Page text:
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The Secret History of the Fair Housing Act

Jonathan Zasloff

University of California, Los Angeles (UCLA) - School of Law

August 18, 2010

UCLA School of Law Research Paper No. 10-21

The dominant scholarly consensus holds that the Fair Housing Act of 1968 was “toothless” and devoid of enforcement; in the words of the pre-eminent scholars of US housing segregation, it was “purposefully designed so that it would not and could not work.” This Article demonstrates that this consensus is wrong, that in fact the Fair Housing Act contained ample enforcement mechanisms. Moreover, it reveals the “secret history” of the Fair Housing Act, namely, that it passed in 1968 not through Congressional perfidy but rather through a classic political deal between President Lyndon Johnson and Senate Republican Leader Everett Dirksen: Dirksen would support a compromise on fair housing in exchange for Johnson ensuring that Dirksen would face a weak opponent in his re-election bid. These conclusions force us to reconsider fundamentally the history of housing discrimination and segregation in the United States since the passage of the Act, and re-think how housing integration might be achieved in the future.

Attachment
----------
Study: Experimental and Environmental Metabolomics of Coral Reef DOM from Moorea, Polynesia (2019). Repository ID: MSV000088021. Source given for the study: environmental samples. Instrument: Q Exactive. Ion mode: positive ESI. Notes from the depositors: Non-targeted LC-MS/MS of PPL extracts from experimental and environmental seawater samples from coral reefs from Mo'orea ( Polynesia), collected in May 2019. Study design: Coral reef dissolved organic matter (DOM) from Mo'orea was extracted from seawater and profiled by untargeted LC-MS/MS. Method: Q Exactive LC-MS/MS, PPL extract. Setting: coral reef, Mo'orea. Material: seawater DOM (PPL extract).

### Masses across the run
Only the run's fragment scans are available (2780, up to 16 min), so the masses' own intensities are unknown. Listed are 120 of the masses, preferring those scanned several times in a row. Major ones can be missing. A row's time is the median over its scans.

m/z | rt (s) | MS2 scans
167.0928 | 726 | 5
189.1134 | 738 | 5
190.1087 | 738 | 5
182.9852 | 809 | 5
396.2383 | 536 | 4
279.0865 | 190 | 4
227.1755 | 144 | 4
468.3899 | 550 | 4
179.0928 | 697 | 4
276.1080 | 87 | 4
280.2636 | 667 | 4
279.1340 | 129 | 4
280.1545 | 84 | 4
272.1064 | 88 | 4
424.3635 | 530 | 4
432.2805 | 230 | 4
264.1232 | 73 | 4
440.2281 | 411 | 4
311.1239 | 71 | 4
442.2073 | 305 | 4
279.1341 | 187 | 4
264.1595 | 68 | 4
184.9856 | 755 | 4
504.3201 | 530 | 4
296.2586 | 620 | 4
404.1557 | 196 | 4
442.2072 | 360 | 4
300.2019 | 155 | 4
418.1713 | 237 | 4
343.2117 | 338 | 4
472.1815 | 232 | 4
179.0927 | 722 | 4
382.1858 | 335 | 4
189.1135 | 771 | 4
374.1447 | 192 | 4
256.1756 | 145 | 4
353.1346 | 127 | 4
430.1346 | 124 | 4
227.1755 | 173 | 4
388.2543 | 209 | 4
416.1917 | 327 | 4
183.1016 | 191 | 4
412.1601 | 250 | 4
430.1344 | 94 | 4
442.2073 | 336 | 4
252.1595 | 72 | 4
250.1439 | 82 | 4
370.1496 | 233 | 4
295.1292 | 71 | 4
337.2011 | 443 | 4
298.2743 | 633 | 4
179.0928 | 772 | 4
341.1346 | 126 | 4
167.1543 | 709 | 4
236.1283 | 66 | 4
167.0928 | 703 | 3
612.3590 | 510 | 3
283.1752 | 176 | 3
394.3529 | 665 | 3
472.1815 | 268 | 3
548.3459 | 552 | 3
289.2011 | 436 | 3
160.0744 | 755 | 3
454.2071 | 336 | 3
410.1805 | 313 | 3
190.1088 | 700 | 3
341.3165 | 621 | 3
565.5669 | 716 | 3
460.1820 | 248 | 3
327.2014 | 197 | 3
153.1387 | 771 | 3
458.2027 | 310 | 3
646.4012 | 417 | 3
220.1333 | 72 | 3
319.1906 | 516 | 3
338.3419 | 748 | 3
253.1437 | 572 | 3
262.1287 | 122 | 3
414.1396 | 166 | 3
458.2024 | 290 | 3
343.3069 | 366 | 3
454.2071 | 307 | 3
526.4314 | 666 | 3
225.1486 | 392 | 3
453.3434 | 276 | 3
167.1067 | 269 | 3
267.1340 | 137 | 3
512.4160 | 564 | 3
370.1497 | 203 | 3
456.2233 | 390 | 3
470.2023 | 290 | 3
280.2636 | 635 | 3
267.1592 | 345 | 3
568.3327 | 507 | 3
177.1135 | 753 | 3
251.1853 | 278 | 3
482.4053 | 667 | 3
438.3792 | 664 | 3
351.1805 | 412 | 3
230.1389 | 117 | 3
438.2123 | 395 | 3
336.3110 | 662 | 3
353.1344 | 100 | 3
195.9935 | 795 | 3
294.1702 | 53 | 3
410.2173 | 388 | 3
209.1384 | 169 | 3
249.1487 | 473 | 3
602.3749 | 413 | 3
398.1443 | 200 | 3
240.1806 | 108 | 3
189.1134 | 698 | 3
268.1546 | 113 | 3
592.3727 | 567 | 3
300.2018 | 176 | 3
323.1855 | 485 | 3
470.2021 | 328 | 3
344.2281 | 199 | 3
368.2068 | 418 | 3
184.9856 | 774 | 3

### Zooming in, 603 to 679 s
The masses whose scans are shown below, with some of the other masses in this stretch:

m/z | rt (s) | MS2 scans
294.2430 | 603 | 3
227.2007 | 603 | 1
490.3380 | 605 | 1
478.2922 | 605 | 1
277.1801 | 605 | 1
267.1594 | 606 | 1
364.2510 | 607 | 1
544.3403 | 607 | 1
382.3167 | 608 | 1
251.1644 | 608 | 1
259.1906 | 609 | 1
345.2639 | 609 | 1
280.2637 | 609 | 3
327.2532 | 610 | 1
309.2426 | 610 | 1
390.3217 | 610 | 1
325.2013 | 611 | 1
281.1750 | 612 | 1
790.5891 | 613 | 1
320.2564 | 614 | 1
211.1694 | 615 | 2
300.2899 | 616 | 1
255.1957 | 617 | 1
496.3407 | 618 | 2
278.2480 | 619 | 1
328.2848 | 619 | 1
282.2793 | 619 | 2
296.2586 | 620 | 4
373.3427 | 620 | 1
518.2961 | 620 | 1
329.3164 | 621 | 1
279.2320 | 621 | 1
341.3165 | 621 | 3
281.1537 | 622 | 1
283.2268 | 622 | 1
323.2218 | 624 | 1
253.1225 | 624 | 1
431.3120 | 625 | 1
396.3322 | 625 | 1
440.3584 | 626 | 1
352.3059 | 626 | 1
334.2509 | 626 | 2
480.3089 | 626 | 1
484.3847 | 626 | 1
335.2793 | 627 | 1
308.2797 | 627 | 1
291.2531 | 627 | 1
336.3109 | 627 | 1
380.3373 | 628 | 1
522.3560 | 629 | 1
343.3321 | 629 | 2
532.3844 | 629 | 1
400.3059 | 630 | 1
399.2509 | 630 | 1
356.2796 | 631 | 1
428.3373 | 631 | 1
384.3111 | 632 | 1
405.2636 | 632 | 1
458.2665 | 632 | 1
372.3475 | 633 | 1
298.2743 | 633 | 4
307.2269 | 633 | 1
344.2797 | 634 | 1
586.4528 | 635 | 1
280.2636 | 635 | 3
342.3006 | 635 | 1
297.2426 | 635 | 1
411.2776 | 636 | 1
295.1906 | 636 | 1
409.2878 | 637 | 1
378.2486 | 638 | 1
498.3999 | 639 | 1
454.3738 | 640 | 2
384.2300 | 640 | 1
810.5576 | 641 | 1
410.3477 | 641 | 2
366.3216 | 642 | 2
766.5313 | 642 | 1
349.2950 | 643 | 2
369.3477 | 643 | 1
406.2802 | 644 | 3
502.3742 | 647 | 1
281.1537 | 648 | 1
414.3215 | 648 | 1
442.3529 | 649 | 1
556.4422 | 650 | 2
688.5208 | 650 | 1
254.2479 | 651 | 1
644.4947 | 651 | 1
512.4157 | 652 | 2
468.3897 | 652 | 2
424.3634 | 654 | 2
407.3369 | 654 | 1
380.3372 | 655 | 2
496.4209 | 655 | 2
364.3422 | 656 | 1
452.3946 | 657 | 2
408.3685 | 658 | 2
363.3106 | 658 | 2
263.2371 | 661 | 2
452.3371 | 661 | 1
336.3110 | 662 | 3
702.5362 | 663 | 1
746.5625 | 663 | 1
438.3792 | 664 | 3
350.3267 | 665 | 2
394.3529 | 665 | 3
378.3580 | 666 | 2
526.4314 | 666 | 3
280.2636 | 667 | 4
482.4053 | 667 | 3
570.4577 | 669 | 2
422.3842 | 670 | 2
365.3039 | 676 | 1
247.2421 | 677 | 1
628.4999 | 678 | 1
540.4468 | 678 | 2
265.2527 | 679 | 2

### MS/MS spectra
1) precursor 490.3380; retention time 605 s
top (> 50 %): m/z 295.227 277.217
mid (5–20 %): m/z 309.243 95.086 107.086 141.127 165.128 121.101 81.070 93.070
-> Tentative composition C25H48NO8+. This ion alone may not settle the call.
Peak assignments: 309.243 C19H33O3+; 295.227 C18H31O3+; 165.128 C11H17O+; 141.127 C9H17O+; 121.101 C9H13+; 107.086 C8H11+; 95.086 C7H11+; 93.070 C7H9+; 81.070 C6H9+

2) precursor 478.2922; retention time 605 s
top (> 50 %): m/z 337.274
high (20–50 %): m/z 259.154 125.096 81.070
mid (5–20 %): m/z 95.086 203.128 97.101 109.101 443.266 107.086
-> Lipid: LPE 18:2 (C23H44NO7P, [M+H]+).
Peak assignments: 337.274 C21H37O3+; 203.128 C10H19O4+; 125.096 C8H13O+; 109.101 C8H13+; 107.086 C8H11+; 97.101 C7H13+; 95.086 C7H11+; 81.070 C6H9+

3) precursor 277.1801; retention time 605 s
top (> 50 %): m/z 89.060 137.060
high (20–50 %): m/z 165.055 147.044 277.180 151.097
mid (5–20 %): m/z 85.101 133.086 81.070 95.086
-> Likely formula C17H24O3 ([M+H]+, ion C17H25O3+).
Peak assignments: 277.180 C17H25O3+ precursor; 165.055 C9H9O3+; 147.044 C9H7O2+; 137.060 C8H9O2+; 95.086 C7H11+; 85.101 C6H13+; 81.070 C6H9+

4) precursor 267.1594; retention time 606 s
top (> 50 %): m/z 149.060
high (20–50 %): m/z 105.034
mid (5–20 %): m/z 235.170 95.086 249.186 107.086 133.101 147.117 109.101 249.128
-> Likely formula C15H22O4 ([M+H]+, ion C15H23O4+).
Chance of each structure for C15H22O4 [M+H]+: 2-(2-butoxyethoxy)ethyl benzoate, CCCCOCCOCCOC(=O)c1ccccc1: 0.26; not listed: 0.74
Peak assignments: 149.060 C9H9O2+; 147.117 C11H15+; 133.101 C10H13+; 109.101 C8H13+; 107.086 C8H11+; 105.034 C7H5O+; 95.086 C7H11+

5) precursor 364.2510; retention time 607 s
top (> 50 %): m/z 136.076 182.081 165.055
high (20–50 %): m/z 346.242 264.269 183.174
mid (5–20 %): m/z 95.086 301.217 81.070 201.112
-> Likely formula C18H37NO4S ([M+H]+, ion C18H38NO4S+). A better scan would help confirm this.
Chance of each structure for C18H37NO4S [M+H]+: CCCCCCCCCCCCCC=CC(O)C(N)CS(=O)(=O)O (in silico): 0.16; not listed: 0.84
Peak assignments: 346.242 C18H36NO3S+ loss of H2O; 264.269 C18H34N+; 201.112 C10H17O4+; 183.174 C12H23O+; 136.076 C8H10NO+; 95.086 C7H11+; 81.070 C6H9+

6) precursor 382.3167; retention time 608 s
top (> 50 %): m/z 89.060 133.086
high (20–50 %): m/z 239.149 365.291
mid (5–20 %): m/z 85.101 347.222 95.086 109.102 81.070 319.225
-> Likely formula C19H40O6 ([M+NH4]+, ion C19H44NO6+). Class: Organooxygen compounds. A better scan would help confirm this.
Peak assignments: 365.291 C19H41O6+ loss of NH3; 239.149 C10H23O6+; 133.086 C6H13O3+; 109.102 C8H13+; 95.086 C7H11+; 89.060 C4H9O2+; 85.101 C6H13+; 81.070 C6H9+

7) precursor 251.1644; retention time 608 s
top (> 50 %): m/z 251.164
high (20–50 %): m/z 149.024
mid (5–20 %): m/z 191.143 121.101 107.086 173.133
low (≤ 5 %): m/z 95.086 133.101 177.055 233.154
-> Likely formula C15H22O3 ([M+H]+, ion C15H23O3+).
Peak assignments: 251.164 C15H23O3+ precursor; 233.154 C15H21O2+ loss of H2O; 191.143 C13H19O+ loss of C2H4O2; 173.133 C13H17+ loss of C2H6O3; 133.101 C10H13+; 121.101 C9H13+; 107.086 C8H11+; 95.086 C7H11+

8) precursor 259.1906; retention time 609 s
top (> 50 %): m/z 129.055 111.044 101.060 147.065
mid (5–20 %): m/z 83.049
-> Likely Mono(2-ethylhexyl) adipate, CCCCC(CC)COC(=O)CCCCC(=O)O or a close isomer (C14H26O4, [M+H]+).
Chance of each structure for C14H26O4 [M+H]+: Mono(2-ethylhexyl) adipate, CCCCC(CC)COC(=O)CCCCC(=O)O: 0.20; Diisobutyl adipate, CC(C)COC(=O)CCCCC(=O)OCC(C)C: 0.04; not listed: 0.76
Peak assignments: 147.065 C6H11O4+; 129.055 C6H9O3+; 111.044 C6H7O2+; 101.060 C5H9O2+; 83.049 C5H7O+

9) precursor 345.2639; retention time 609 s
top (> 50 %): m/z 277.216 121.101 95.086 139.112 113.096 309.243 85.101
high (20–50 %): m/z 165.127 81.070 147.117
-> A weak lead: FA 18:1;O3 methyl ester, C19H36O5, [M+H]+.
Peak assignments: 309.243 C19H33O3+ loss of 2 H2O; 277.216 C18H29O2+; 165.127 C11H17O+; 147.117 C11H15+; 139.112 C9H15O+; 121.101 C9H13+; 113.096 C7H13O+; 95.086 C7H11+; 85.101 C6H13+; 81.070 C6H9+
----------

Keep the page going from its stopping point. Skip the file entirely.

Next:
Number of Pages in PDF File: 31

Keywords: Fair Housing Act of 1968, housing discrimination, housing integration, legal history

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Date posted: August 18, 2010  

Suggested Citation

Zasloff, Jonathan, The Secret History of the Fair Housing Act (August 18, 2010). UCLA School of Law Research Paper No. 10-21. Available at SSRN: http://ssrn.com/abstract=1661237

Contact Information

Jonathan Zasloff (Contact Author)
University of California, Los Angeles (UCLA) - School of Law ( email )
385 Charles E. Young Dr. East
Room 1242
Los Angeles, CA 90095-1476
United States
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